New Hampshire’s ban on abortion care would impact patients like me

I am a veterinarian, wife and mother of two from Maine. I helped the United States win a gold medal at the 2002 World Rowing Championships. I am also someone who had an abortion later in the pregnancy.

Earlier this month, I shared my story at a hearing in opposition to the recent list of anti-abortion bills that were introduced to the New Hampshire Legislature this session. Why would someone from Maine dip their toes into New Hampshire legislative affairs? Because when people in your own community say terrible and uninformed things about abortion seekers, it is dangerous to tell them your story. So I guess I feel compelled to share my own story in solidarity, as a fellow New Englander.

At the end of my second pregnancy, our baby was suddenly diagnosed with a fatal form of skeletal dysplasia, a disease of bone growth caused by a random genetic mutation. There are over 450 skeletal dysplasias, and only some are fatal during the prenatal period. Those that are fatal result in babies who cannot breathe outside the womb. We were heartbroken.

I remember apologizing to the doctor for my uncontrollable sobs. And I will always remember his response: “Oh no, this is really bad. It never happens, but it does, and it’s really bad, and it’s only fitting that you are very upset. ”

After discussing our options, my husband and I decided that ending the pregnancy, while obviously tragic, was the best way to take care of our son. I had assumed that I would be admitted to the hospital that day, or maybe the next day. We just needed to know the plan.

But because abortion care later in pregnancy is so stigmatized, the plan meant being referred to one of the few last-resort abortion providers in the country. It meant having to travel far from home. It’s hard to say how this awareness broke me. In addition to losing my pregnancy, I had been judged and apparently deemed unfit to receive care in my home country.

We flew to Colorado, and over the next four days I was looked after by the kind people at the Boulder Abortion Clinic. I was able to overcome the obstacles and get the care I needed, and then I had another healthy pregnancy.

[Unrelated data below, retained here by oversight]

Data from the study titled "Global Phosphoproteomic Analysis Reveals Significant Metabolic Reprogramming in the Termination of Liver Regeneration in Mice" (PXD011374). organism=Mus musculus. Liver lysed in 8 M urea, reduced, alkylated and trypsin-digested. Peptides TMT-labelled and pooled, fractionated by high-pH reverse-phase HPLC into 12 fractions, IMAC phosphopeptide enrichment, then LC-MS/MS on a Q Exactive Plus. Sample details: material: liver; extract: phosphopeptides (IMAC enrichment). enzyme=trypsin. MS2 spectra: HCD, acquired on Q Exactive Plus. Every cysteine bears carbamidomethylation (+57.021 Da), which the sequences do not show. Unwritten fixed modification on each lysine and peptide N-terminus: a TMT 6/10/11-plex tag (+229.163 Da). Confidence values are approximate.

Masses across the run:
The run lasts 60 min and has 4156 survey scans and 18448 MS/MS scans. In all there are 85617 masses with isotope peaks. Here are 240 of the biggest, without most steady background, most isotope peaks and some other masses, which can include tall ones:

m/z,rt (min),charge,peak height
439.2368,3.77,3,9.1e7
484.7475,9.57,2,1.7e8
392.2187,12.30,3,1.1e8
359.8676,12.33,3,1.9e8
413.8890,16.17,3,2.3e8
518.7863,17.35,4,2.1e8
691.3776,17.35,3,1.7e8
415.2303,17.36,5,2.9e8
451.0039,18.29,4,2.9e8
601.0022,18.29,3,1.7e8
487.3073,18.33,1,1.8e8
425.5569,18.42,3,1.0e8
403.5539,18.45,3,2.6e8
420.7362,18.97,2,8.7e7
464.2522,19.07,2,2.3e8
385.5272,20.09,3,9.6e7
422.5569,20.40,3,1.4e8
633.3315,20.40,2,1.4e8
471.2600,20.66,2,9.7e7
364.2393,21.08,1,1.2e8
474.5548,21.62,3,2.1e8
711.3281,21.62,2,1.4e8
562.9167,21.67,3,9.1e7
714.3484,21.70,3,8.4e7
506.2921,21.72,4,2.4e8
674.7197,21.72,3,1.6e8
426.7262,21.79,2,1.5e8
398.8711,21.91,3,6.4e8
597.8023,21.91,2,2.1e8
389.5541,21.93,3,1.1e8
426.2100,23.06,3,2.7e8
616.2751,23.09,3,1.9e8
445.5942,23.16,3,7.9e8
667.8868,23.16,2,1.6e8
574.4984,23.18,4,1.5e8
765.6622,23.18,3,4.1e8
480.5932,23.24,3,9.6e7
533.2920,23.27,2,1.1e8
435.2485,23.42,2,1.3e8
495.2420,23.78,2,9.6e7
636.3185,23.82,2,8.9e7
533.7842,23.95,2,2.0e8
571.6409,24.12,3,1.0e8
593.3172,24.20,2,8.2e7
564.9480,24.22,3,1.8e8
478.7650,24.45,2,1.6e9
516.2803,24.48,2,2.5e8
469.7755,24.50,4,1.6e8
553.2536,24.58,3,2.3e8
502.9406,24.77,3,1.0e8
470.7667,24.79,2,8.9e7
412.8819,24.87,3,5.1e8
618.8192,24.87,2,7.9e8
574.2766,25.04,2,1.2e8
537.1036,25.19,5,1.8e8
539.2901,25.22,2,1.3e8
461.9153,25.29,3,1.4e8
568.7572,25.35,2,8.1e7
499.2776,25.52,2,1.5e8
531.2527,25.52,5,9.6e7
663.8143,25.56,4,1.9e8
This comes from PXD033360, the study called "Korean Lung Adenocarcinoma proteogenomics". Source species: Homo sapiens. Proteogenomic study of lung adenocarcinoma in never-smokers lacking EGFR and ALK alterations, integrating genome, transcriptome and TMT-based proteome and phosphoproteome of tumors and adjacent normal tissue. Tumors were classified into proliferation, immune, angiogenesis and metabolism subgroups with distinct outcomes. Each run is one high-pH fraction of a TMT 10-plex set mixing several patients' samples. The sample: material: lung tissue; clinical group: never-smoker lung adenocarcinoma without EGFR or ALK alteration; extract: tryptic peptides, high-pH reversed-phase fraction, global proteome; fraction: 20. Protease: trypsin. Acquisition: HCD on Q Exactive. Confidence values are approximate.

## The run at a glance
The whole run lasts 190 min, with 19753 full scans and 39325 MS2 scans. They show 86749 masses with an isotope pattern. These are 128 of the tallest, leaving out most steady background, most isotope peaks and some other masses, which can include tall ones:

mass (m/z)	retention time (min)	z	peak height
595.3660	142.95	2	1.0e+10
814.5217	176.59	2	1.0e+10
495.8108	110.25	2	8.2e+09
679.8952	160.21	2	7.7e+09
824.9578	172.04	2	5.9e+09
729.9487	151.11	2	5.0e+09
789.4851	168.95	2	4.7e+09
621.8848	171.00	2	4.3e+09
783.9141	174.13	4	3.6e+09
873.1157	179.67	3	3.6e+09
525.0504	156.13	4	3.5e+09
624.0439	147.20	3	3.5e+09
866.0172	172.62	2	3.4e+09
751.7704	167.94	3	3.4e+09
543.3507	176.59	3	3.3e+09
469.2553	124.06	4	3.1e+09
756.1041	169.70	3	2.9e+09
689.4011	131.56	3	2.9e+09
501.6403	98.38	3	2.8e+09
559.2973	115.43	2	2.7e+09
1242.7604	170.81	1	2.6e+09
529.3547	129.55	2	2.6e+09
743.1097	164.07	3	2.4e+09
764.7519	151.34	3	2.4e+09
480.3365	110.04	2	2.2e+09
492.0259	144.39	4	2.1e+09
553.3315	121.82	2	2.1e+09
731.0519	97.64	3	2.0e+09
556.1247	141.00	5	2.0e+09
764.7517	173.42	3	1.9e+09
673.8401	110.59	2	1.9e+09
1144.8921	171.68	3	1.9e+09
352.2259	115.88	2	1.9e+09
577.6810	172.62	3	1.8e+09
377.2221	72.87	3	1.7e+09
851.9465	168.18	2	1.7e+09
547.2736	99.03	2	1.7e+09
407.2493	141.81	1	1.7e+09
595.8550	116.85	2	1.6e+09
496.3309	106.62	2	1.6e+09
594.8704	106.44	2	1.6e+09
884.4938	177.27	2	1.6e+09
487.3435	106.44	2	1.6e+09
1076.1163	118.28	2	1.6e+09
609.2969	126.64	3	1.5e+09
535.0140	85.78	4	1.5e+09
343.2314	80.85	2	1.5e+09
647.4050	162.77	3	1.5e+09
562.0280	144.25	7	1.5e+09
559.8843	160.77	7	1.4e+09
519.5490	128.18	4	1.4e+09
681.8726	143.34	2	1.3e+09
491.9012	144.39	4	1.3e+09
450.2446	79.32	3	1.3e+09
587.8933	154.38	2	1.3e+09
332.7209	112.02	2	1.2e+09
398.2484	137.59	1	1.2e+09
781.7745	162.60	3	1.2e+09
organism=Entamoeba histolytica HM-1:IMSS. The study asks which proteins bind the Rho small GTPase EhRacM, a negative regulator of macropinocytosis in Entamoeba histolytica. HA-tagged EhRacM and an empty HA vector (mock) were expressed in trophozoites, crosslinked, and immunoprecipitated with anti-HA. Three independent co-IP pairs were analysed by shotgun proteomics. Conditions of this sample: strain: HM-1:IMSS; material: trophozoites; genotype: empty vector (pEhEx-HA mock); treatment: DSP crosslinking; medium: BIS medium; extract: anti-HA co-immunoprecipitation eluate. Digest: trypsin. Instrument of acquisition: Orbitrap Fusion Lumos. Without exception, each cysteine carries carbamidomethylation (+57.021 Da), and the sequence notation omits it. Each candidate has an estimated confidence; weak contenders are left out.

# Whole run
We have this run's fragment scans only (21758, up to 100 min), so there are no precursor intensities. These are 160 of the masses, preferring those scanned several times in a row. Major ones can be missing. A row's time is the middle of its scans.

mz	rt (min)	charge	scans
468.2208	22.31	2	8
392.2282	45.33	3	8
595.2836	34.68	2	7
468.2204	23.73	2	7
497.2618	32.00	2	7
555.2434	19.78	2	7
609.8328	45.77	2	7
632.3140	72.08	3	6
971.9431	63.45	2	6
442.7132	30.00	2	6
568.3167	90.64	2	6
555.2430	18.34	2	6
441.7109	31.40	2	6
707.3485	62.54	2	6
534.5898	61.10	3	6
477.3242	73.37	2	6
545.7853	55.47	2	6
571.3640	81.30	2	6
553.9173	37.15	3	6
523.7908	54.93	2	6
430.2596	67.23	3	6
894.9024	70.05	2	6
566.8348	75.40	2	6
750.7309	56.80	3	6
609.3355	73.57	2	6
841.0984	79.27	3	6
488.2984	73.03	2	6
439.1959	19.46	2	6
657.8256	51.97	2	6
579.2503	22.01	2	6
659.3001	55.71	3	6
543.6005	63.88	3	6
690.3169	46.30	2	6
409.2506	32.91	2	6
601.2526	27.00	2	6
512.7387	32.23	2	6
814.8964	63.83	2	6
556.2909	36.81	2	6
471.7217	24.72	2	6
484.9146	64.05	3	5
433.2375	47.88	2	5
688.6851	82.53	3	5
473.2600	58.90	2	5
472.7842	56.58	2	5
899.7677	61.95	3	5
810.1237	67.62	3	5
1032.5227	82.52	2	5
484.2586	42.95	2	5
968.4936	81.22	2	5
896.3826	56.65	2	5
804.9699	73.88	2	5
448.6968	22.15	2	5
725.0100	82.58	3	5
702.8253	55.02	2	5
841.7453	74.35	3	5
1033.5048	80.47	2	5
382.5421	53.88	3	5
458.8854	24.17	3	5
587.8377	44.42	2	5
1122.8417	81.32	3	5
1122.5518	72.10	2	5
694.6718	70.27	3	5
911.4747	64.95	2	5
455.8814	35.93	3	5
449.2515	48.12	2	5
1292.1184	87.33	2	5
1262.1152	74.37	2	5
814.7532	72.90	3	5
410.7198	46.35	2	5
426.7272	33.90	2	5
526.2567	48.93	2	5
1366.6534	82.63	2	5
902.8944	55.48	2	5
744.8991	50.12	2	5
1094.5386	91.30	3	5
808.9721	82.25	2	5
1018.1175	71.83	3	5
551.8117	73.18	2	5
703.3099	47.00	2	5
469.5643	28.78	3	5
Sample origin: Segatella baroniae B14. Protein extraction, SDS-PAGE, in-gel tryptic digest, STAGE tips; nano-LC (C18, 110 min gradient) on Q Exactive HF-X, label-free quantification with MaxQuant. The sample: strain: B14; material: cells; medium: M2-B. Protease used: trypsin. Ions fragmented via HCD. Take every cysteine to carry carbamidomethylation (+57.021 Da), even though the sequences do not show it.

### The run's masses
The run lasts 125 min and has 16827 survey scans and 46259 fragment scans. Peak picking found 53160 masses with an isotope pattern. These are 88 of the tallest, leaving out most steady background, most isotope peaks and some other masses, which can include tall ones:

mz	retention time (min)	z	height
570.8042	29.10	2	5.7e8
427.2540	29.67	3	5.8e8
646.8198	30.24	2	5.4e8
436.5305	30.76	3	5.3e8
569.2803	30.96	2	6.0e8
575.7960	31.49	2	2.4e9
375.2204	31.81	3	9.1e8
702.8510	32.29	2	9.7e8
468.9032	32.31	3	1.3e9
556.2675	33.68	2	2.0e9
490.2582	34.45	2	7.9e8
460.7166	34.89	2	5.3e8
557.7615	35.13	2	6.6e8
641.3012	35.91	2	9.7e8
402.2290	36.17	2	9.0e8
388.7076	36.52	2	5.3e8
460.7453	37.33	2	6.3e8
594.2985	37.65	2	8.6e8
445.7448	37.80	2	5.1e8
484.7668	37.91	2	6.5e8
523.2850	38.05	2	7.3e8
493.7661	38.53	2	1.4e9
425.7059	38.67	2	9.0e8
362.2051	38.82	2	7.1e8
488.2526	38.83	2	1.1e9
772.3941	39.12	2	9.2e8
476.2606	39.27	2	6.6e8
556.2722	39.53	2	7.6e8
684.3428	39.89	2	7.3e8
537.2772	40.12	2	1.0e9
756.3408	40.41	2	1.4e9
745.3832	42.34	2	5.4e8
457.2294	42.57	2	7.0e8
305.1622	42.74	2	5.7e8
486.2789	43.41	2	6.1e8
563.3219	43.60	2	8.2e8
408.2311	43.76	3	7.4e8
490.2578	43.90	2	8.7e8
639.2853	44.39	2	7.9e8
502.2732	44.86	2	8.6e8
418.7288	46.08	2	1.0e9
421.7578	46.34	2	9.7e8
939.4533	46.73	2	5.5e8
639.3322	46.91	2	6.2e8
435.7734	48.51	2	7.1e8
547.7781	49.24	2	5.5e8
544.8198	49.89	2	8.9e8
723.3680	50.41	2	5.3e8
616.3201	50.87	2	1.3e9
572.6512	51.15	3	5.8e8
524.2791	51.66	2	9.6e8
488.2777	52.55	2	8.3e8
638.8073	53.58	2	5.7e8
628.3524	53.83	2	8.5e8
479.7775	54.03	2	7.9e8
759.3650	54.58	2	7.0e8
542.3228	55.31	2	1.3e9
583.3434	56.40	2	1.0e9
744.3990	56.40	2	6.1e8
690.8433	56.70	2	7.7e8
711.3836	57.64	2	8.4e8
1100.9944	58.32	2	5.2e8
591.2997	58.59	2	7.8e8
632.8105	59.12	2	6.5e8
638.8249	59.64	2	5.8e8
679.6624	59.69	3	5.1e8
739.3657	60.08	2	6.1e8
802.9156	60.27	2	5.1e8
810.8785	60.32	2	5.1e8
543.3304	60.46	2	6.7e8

However, I fear for others if they cannot afford treatment. My abortion cost $ 25,000. Cash. And that doesn’t include the cost of free time, last minute plane tickets, a hotel, babysitting for our daughter, and incidentals.

I am grateful that I was able to get care, but it was deeply distressing to know that I was one of the lucky ones. I know the majority of people in my state or in New Hampshire could not afford the treatment I received. The most marginalized and underfunded members of New Hampshire communities will pay the price for the proposed bans, as they have done in other states like Texas and Georgia.

I believe people are misinformed about what abortion bans actually do and why politicians are proposing them.

After sharing my story with lawmakers in New Hampshire, a woman testified in favor of these bans. Although she never met me, she said my story couldn’t be true. Her sister had also received a fetal misdiagnosis. She chose to carry on and they spent a few hours together before her baby died.

It was his choice, and I support that choice. I wouldn’t want that taken away from him. But one of the bills in this series of anti-choice laws is a so-called “born alive” propaganda bill.

Bills like these would force doctors to remove babies born dying from their parents’ arms and force invasive and futile measures in an effort to save a life that cannot be saved. Those last moments that were so precious to him could be taken from someone else. All this so that politicians can score points with anti-abortion voters.

These invoices are not helping anyone. They take the freedom to make deeply personal and life changing decisions with our hands.

I’m not mad at the woman who called me a liar after hearing my personal story. I am sad and frustrated that we are on different sides of a political divide when we have so much in common. We both know how complicated pregnancy can be. I’m sure we both want to be able to make the best possible decisions for our families. And no one needs politicians to make these decisions for us.

(Dana Peirce lives in Yarmouth, Maine.)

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